On Air
Open In Popup
MPR News

Host home fills role for displaced youth

Share story

Rocki Simoes
GLBT host homes program director Rocki Simoes, far right, speaks with volunteers at a northside Minneapolis shelter run by Avenues for Homeless Youth.
MPR Photo/Rupa Shenoy

By the end of the summer, a new home will rescue homeless young people from city streets.

Avenues for Homeless Youth is recruiting families willing to open their homes to young people without a place to live.

Modeled on a program created a decade ago that offers gay or transgender teens living on the street a place to call home, the program aims to fill the gap for a growing number of 16- to 21-year-olds who cannot find shelter. After launching a program in the suburban Twin Cities in September, the non-profit group trained 15 hosts and began placing young people in their homes.

"The response was so much faster than we imagined," Executive Director Deb Loon said. "And yes, I wonder if it has something to do with a combination of economic and political factors that are causing folks to say, I need to do something, I really want to help."

The number of homeless young people age 18 to 21 has grown dramatically in Minnesota. The number of homeless teens doubled to nearly 2,000 from 2006 to 2009.

Many young people are homeless because their families cannot afford to support them, according to a report on homelessness from the Wilder Foundation.

Qumar Saadiq Saoud and Mike Haldeman, two volunteers for Avenues for Homeless Youth, know first-hand that such programs provide a route to safety for young people living on the streets.

More than a decade ago, Saoud landed on the streets at 19 after telling his family that he is gay.

His life changed after someone told him about a program where volunteers opened up their own homes to teens. Twin Cities organizers had created the region's first host home program in 1998 to give gay or transgender kids safe shelter.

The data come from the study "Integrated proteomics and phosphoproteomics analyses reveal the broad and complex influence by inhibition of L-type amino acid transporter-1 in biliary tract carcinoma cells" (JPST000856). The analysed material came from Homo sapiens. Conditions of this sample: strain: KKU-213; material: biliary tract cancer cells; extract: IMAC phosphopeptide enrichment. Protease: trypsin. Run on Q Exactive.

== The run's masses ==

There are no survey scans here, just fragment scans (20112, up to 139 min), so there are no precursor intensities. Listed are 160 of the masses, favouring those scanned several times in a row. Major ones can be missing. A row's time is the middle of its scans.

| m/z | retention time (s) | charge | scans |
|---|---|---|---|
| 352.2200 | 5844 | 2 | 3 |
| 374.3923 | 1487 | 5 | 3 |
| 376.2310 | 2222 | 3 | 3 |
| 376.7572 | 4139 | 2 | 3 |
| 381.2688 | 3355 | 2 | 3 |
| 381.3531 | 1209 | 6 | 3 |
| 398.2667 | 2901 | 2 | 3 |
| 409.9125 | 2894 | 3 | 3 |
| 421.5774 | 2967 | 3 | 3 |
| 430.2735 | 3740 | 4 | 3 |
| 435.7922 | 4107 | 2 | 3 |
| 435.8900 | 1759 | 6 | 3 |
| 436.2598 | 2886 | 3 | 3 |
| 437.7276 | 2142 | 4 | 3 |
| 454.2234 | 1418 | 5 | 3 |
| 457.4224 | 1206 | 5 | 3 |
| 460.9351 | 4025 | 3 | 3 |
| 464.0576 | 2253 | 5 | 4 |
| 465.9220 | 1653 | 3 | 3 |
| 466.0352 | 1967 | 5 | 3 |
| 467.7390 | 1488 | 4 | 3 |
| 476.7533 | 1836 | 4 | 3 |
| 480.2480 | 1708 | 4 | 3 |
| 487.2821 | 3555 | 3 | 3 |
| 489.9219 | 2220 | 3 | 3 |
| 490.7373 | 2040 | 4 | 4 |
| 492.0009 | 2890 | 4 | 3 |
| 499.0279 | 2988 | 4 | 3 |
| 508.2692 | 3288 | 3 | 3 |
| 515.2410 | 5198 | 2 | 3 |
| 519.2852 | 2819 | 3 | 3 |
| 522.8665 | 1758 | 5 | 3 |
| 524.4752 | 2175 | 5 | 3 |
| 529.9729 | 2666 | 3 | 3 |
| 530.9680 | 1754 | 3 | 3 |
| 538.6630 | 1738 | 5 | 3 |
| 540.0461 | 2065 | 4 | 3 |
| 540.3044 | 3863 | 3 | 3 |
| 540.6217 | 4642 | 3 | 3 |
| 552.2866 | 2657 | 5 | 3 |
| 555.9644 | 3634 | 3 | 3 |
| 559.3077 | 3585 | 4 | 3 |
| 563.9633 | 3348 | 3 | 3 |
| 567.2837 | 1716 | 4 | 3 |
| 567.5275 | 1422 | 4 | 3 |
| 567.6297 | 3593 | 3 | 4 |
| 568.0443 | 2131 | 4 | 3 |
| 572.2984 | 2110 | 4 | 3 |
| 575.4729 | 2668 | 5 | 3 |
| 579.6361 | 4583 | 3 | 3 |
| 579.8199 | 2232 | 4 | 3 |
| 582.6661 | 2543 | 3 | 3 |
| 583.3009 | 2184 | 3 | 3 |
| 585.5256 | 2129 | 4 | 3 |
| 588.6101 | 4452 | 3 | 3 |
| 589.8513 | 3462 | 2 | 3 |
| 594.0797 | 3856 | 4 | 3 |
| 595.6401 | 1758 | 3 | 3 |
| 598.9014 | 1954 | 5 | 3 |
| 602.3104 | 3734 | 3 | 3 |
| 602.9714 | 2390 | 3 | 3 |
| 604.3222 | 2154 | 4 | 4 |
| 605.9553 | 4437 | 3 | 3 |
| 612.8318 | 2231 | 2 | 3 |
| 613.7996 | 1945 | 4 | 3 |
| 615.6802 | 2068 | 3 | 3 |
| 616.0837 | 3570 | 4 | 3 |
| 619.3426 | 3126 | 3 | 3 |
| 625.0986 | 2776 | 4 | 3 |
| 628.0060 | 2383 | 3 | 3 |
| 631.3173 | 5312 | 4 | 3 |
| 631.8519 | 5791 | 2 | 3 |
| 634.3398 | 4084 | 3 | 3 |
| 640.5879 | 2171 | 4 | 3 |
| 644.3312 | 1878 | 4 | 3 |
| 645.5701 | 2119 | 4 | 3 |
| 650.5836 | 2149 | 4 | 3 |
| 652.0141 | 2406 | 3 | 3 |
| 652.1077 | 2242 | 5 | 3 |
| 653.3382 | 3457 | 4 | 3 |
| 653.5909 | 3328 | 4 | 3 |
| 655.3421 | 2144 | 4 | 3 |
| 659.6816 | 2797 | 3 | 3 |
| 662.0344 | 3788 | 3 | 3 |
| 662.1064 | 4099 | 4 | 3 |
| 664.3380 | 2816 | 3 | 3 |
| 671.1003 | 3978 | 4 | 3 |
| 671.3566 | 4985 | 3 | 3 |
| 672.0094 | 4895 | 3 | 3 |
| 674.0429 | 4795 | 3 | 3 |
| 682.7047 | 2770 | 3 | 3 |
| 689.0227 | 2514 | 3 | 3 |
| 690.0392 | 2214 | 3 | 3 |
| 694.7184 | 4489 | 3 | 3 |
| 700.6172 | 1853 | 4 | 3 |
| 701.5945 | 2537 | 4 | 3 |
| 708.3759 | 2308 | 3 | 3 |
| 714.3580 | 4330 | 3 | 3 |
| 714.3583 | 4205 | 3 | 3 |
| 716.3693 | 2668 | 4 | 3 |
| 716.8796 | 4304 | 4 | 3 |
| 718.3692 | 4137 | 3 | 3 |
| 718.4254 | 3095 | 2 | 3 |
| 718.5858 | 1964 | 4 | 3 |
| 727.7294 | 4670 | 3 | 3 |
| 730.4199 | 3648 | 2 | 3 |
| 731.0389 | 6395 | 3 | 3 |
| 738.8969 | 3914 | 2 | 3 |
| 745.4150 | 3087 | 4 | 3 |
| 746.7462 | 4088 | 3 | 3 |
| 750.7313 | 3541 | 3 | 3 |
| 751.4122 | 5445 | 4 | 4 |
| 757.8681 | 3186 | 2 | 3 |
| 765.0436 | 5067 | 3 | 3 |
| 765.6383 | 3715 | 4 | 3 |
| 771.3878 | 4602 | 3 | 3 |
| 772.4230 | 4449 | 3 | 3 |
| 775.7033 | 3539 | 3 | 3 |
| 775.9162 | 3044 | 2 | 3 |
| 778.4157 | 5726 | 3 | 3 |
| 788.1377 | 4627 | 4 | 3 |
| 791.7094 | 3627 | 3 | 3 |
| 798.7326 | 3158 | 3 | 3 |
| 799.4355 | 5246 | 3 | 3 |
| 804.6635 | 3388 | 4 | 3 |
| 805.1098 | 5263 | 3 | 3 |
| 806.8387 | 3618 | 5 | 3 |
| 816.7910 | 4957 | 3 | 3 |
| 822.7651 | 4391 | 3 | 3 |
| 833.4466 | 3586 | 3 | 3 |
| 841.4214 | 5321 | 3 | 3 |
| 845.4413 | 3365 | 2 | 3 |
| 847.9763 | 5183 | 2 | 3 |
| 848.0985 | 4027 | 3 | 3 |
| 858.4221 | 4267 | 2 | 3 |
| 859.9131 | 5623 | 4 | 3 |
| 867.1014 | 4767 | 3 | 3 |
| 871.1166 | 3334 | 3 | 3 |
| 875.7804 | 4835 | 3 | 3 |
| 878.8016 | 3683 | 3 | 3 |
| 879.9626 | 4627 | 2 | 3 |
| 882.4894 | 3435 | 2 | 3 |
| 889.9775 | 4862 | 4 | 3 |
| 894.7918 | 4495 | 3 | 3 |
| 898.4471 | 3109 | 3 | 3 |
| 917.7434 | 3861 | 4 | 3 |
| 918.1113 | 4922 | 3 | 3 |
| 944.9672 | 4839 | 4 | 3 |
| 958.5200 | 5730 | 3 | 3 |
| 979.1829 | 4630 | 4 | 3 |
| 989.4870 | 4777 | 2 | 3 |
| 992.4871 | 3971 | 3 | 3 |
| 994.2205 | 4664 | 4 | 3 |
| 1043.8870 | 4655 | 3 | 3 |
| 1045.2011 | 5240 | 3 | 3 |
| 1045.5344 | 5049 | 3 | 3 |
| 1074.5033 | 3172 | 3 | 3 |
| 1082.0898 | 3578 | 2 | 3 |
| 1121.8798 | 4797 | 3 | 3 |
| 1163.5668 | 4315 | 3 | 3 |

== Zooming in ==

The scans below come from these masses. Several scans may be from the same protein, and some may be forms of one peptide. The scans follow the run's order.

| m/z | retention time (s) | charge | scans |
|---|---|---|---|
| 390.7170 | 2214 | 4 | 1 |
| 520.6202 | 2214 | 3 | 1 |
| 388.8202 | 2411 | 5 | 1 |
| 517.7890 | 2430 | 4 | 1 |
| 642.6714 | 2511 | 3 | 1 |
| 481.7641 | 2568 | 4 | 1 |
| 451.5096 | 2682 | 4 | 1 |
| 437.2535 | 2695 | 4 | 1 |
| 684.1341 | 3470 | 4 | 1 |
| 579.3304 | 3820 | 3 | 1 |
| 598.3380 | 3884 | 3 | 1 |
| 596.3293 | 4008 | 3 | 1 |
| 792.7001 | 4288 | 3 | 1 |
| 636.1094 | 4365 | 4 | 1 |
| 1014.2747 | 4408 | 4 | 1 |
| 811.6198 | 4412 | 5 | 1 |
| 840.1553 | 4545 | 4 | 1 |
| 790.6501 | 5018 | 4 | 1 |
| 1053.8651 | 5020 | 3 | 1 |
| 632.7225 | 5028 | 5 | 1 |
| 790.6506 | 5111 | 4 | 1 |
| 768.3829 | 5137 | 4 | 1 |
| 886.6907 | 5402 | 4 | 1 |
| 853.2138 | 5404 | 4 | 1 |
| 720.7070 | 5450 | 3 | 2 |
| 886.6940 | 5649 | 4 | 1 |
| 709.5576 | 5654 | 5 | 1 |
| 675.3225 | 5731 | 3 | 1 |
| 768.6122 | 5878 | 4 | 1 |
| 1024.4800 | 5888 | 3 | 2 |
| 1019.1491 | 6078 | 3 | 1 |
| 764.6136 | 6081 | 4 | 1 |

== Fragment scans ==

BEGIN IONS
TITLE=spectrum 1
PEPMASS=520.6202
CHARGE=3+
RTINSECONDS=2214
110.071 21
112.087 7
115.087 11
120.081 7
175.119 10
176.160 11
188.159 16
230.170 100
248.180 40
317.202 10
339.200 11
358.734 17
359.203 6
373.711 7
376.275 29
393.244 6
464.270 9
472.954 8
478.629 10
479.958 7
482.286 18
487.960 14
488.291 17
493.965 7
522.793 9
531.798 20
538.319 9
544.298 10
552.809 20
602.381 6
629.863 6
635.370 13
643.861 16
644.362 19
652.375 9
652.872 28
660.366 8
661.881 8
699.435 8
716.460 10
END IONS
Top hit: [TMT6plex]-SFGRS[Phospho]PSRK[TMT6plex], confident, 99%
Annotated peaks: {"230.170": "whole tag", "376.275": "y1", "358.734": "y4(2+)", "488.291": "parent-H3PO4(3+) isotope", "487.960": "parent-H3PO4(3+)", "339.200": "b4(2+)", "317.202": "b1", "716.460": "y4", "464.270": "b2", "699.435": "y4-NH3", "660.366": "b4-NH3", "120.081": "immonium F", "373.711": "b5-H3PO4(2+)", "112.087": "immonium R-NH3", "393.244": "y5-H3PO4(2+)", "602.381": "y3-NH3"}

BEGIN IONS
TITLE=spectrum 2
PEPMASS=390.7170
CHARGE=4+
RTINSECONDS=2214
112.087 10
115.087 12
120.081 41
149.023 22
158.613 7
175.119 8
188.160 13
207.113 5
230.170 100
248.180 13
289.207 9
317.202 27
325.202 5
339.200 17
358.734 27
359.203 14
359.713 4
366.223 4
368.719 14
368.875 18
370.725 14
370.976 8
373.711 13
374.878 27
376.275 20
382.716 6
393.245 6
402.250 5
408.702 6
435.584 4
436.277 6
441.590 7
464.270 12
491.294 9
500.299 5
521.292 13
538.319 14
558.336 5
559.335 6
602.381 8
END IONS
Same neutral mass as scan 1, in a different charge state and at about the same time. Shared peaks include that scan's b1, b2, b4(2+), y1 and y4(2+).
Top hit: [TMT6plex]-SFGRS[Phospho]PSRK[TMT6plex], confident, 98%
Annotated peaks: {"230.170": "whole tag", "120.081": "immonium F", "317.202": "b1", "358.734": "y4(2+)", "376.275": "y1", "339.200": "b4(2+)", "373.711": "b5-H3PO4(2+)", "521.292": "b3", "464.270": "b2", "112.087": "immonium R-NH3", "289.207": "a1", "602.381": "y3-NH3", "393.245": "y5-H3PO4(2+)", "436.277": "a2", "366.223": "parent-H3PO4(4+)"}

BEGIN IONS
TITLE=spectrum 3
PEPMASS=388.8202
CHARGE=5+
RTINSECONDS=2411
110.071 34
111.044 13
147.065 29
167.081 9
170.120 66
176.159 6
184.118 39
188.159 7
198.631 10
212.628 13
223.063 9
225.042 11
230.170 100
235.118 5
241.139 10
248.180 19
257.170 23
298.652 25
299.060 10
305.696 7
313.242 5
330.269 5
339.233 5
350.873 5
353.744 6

"When I first came into the house he had all these records and stuff to show me," Saoud said. "It was just really cool. Very welcoming."

The big house Haldeman managed for his landlady had plenty of space for a homeless teen.

"I really wanted to make it a really safe space for Qumar and actually I wasn't interested in being a parent," said Haldeman, who is about 20 years older. "I felt like what I could give was experience and a room in a progressive household." 

Their living arrangement happened only after many conversations and after Haldemen completed background checks and training.

Saoud and Haldeman remember talking for hours at a time about race and identity. Saoud began to open up and mature. He contributed as he could to pay for household expenses, but conceded that adjusting to a new home wasn't easy.

"We had our rough times," Saoud said. "I was a teenager, right?"

Haldeman agreed, but said he too had something to learn.

"There were times where I wasn't as good as I could be as a person and as a host," he said. "And yet I really felt that Qumar would be there to show me that all of this — just being the amazing and gifted person he was — that it was worth it."

Haldeman continued to give Saoud a home even after the young man turned 21. Saoud stayed on and rented his room for several years.  Now the two men are 31 and 51, and they both volunteer for Avenues for Homeless Youth. Its host home program for gay young adults helps about 10 people at any given time. 

Program Director Rocki Simoes said the small program allows young people to receive the help they need, even after they legally become adults.  Many participants "aged out" of the foster care system, or don't want to be a part of it, she said.

"Sixty percent of the youth in the Twin Cities who are homeless come out of foster care," she said. "So clearly that system failed them."

Simoes said hosts learn a lot from their guests, in part because most hosts are white and most homeless youth are minorities. The hosts also benefit, particularly older gay folks who never had anyone to help them when they were young.

"I think they're able to understand someone else's reality in a more intimate way and I think they also are more aware of their own stuff," Simoes said. 

"That's not how I recruit hosts, but that happens. Healing happens or begins to happen for both young people and hosts as they live together."